Shares of Berkshire Hathaway (BRK.A -2.04%) (BRK.B -1.96%), Warren Buffett's giant conglomerate, have risen by a stunning 4,187,214% since he took the helm of the core business in 1965. If you want to build a portfolio that can grow similarly, you might start by following his lead.

Keeping tabs on what billionaire investors are buying and selling is probably easier than you think. Every three months, Berkshire Hathaway -- and anyone else managing over $100 million -- must submit a 13F filing that discloses their trading activity in the prior quarter to the Securities and Exchange Commission (SEC).

Warren Buffett at a conference.

Image source: The Motley Fool.

A look at Berkshire Hathaway's first-quarter report revealed that it held $135.4 billion worth of Apple (AAPL -2.11%) stock and $39.2 billion worth of Bank of America (BAC -1.48%). These are the two largest positions in Berkshire's equity portfolio, and Wall Street analysts who follow the companies are more than a little bullish about them. Recently updated price targets from a pair of sell-side analysts who follow the businesses suggest their share prices can climb 34% and 17%, respectively, over the next 12 months.

The case for Apple

It didn't start out quite that big, but at the end of December, Berkshire's Apple position was worth a whopping $174.3 billion. Then, in the first quarter, Berkshire sold about 13% of its Apple shares.

Buffett famously buys when the market is fearful and sells when it's over-exuberant. Berkshire's recent sale of some Apple shares implies the market's expectations are higher than they should be, but Daniel Ives, an analyst at Wedbush, disagrees. Ives recently reiterated his outperform rating and $250 price target on Apple shares.

Ives is bullish about Apple because it has been installing advanced chips of its own design in data centers that will handle the processing for AI-powered services. Building superior AI-related services for smartphones and other devices could give Apple's devices a long-term advantage over the competition.

I'd argue that iMessage's lack of accommodation for Android users now is several times more important to Apple's business than any advantage a beefed-up version of Siri might give its devices down the road. Unfortunately for Apple shareholders, green bubble shaming is at the heart of a lawsuit filed in March by the U.S. Department of Justice and 15 states that accuses Apple of abusing its power as a monopoly.

Over the past couple of years, Apple's earnings per share (EPS) have risen slightly, but only because of the company's extensive share repurchases. Trailing-12-month net income has fallen by 0.17% since the beginning of 2022.

AAPL EPS Diluted (TTM) Chart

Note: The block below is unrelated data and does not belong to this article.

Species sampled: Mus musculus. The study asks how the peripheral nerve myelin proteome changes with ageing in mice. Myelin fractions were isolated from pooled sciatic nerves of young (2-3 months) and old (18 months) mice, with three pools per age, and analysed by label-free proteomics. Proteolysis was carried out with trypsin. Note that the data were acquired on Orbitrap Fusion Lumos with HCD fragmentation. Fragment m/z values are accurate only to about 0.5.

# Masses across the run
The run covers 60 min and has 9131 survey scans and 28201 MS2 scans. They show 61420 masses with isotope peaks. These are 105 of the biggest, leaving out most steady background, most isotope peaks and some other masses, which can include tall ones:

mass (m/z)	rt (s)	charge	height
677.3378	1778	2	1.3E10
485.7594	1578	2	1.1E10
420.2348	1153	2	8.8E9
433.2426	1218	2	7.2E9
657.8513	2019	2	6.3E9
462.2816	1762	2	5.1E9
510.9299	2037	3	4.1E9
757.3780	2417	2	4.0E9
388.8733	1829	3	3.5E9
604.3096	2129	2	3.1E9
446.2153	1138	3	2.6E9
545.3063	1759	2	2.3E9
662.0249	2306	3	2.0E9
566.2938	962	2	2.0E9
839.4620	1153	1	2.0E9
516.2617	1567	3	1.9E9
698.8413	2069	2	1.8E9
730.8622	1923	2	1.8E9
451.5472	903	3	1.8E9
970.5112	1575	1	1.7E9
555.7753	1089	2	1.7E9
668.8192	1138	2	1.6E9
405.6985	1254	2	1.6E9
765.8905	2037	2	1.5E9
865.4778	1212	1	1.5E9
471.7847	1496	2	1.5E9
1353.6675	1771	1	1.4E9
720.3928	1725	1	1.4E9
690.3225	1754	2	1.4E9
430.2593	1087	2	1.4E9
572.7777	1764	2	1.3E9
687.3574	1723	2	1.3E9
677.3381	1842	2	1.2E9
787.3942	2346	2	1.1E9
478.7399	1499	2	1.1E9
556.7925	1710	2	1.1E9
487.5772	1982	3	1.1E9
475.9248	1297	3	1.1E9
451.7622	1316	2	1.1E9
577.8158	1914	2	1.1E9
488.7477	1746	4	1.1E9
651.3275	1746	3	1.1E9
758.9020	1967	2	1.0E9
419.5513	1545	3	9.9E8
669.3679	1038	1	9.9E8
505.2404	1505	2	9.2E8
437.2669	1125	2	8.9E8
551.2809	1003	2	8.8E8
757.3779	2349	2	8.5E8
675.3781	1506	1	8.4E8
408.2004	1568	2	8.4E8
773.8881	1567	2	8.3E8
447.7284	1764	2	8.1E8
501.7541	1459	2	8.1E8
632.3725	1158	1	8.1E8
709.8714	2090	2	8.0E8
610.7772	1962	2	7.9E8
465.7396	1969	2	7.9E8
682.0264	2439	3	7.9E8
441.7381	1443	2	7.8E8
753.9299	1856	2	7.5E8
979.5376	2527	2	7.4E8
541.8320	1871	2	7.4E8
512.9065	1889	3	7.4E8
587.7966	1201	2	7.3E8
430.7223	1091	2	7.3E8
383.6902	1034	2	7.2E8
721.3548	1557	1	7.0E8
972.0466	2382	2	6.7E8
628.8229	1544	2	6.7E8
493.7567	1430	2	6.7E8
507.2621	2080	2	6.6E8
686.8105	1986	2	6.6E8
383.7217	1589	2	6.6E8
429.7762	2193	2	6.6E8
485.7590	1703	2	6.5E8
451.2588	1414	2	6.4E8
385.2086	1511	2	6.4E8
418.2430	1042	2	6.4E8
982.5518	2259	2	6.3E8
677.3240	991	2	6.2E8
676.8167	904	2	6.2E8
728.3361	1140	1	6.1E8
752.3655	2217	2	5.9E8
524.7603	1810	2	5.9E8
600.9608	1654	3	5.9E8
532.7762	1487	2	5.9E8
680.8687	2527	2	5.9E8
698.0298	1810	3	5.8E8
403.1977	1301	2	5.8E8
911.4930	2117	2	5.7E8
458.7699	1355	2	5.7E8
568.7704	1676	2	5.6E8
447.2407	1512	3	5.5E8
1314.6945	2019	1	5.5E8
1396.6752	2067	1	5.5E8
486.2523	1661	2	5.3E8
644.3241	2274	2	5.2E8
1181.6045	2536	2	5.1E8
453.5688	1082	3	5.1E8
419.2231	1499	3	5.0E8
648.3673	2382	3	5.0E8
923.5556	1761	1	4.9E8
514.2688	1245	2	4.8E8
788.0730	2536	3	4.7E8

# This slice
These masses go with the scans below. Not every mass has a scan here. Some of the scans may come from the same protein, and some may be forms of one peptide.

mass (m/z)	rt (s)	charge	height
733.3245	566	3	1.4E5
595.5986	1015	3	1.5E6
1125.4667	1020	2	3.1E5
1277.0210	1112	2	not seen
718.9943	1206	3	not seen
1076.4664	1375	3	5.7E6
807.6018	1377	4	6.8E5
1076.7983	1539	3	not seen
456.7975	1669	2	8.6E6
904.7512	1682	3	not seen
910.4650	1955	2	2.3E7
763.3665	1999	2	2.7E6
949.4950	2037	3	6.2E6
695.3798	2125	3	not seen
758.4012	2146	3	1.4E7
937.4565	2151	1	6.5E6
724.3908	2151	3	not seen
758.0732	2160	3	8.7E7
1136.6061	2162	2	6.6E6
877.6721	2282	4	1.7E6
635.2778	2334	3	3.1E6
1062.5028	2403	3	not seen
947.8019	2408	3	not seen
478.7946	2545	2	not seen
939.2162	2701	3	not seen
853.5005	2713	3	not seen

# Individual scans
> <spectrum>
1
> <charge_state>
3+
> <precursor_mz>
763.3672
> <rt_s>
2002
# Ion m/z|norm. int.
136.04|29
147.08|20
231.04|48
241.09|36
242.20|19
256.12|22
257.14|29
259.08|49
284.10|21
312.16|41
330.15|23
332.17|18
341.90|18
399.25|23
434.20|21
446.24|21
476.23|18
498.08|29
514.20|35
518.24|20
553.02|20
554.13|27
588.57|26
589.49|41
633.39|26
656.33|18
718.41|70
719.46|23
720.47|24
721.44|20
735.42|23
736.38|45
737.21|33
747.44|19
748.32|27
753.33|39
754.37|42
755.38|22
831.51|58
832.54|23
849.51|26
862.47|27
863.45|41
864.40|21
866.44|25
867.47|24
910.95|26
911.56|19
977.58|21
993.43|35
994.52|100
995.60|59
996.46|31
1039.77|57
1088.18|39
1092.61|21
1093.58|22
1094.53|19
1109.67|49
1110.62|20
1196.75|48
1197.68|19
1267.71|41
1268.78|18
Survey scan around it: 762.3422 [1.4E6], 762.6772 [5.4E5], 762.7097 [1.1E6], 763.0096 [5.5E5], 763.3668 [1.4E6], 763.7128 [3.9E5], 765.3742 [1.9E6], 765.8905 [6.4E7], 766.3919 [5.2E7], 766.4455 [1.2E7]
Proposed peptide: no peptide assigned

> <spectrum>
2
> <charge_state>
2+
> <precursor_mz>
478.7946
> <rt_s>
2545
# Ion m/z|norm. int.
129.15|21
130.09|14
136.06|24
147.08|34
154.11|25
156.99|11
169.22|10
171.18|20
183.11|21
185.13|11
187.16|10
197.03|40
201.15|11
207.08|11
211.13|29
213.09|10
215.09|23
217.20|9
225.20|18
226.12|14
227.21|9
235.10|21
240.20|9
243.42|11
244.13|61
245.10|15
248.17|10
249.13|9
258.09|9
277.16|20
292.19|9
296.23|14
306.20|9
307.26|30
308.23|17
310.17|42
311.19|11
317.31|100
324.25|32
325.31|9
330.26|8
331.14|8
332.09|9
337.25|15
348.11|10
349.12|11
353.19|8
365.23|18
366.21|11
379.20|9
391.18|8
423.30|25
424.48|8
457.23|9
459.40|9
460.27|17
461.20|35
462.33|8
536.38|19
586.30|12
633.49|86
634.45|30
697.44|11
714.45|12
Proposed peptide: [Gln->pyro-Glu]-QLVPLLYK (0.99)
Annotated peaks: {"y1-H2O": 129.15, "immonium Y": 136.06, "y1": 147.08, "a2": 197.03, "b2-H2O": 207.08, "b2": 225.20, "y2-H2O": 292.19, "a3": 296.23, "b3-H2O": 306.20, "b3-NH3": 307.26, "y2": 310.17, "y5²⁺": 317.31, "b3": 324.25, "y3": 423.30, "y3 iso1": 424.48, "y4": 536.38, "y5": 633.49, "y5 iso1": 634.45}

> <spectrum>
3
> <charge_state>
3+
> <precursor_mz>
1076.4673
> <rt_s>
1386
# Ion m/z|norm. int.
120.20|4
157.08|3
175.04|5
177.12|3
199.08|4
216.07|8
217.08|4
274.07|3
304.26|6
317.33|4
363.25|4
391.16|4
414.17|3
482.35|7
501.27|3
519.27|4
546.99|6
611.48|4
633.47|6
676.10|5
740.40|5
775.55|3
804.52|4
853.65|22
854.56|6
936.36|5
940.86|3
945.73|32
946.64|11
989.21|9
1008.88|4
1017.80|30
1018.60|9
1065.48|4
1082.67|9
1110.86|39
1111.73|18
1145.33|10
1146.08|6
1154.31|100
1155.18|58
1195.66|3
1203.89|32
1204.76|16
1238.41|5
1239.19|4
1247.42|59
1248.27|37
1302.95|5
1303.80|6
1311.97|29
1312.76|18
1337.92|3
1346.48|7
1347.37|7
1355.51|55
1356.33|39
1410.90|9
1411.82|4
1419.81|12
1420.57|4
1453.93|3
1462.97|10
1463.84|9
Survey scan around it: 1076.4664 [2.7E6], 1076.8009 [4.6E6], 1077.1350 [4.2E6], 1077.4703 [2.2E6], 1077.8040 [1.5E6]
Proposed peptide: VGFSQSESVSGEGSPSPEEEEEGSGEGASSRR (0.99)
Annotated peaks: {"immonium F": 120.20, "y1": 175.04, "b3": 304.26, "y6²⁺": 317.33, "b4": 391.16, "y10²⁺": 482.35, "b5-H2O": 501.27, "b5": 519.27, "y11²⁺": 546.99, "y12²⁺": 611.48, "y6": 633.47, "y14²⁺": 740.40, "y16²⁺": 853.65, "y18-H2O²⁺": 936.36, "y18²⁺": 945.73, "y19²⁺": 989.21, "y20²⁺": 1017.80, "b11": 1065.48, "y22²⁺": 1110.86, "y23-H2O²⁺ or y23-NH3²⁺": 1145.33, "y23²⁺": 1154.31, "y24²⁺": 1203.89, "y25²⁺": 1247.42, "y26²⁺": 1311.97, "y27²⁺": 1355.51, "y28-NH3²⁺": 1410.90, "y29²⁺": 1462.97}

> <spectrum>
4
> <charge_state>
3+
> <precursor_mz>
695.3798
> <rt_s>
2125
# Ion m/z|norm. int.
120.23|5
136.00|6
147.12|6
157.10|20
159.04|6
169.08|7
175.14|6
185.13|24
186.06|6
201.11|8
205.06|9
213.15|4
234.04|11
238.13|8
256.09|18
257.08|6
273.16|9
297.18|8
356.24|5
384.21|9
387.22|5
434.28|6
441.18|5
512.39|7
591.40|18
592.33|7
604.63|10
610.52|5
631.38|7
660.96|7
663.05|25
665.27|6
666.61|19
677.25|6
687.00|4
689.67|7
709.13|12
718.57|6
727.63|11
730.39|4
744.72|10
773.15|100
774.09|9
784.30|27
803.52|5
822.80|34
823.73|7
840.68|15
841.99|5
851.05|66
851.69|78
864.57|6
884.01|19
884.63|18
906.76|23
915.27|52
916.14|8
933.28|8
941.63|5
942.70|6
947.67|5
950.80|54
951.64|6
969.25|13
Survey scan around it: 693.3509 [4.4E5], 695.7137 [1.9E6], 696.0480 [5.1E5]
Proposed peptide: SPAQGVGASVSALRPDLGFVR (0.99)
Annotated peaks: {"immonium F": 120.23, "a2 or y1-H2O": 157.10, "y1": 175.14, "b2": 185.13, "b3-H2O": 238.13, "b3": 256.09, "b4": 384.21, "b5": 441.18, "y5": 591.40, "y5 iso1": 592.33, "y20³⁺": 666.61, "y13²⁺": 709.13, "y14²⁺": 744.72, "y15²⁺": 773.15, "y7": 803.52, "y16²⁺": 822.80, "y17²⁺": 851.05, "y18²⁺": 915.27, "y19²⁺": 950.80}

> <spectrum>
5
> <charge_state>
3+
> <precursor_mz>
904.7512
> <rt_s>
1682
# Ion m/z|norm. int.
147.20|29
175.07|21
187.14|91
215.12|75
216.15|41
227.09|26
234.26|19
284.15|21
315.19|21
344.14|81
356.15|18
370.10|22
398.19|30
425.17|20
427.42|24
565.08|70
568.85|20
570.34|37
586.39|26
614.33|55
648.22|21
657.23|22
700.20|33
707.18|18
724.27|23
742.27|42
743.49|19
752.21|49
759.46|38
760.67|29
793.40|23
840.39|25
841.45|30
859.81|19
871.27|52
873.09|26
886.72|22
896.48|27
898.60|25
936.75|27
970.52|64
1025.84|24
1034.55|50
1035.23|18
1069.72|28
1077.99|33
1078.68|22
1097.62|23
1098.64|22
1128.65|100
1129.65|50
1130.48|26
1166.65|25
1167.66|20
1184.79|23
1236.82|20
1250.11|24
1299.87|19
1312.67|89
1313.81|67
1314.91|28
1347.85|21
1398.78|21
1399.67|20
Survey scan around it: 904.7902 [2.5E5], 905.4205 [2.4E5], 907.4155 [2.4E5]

AAPL EPS Diluted (TTM) data by YCharts.

Apple is now trading at around 28.5 times its trailing-12-month earnings per share. This is an extremely high price to pay for an already enormous business that has been reporting stagnating profits.

Apple could reach Wedbush's lofty price target, but it isn't a bet I'd recommend to anybody who doesn't have a high risk tolerance. If a revamped Siri bolstered by generative AI features doesn't become a huge growth driver, and if earnings continue to stagnate, investors who buy at current prices could suffer significant losses.

The case for Bank of America

While Berkshire Hathaway trimmed its Apple holdings in the first quarter, its Bank of America position grew in value to $39.2 billion at the end of March from $34.8 billion as of the end of 2023.

Analysts at Oppenheimer most likely agree with Berkshire's decision to hold onto its Bank of America shares. Oppenheimer's sell-side division recently lowered its price target on the stock by $1 to $45 per share -- but it was trading between $38 and $39 on Monday.

Bank of America's excess liquidity and stable profits encouraged Oppenheimer to maintain its outperform rating. The well-capitalized bank finished March with $197 billion in common tier-one equity. That raised its CET1 ratio to 1.84 percentage points above the regulatory minimum.

Bank of America has been a big beneficiary of the higher interest rate environment, and it has been slower than its peers to raise the rates it pays depositors. In the first quarter, net interest income -- the difference between interest paid and interest received -- decreased by just 3% year over year.

At its recent share prices, investors can scoop up Bank of America stock for about 11.9 times forward earnings expectations. At this reasonable valuation, investors should come out way ahead over the long run, even if the bank's profits stagnate. Plus, its dividend yields 2.5% at the current share price. Put it together, and it looks like even risk-averse investors can confidently add some of this bank's shares to their portfolio.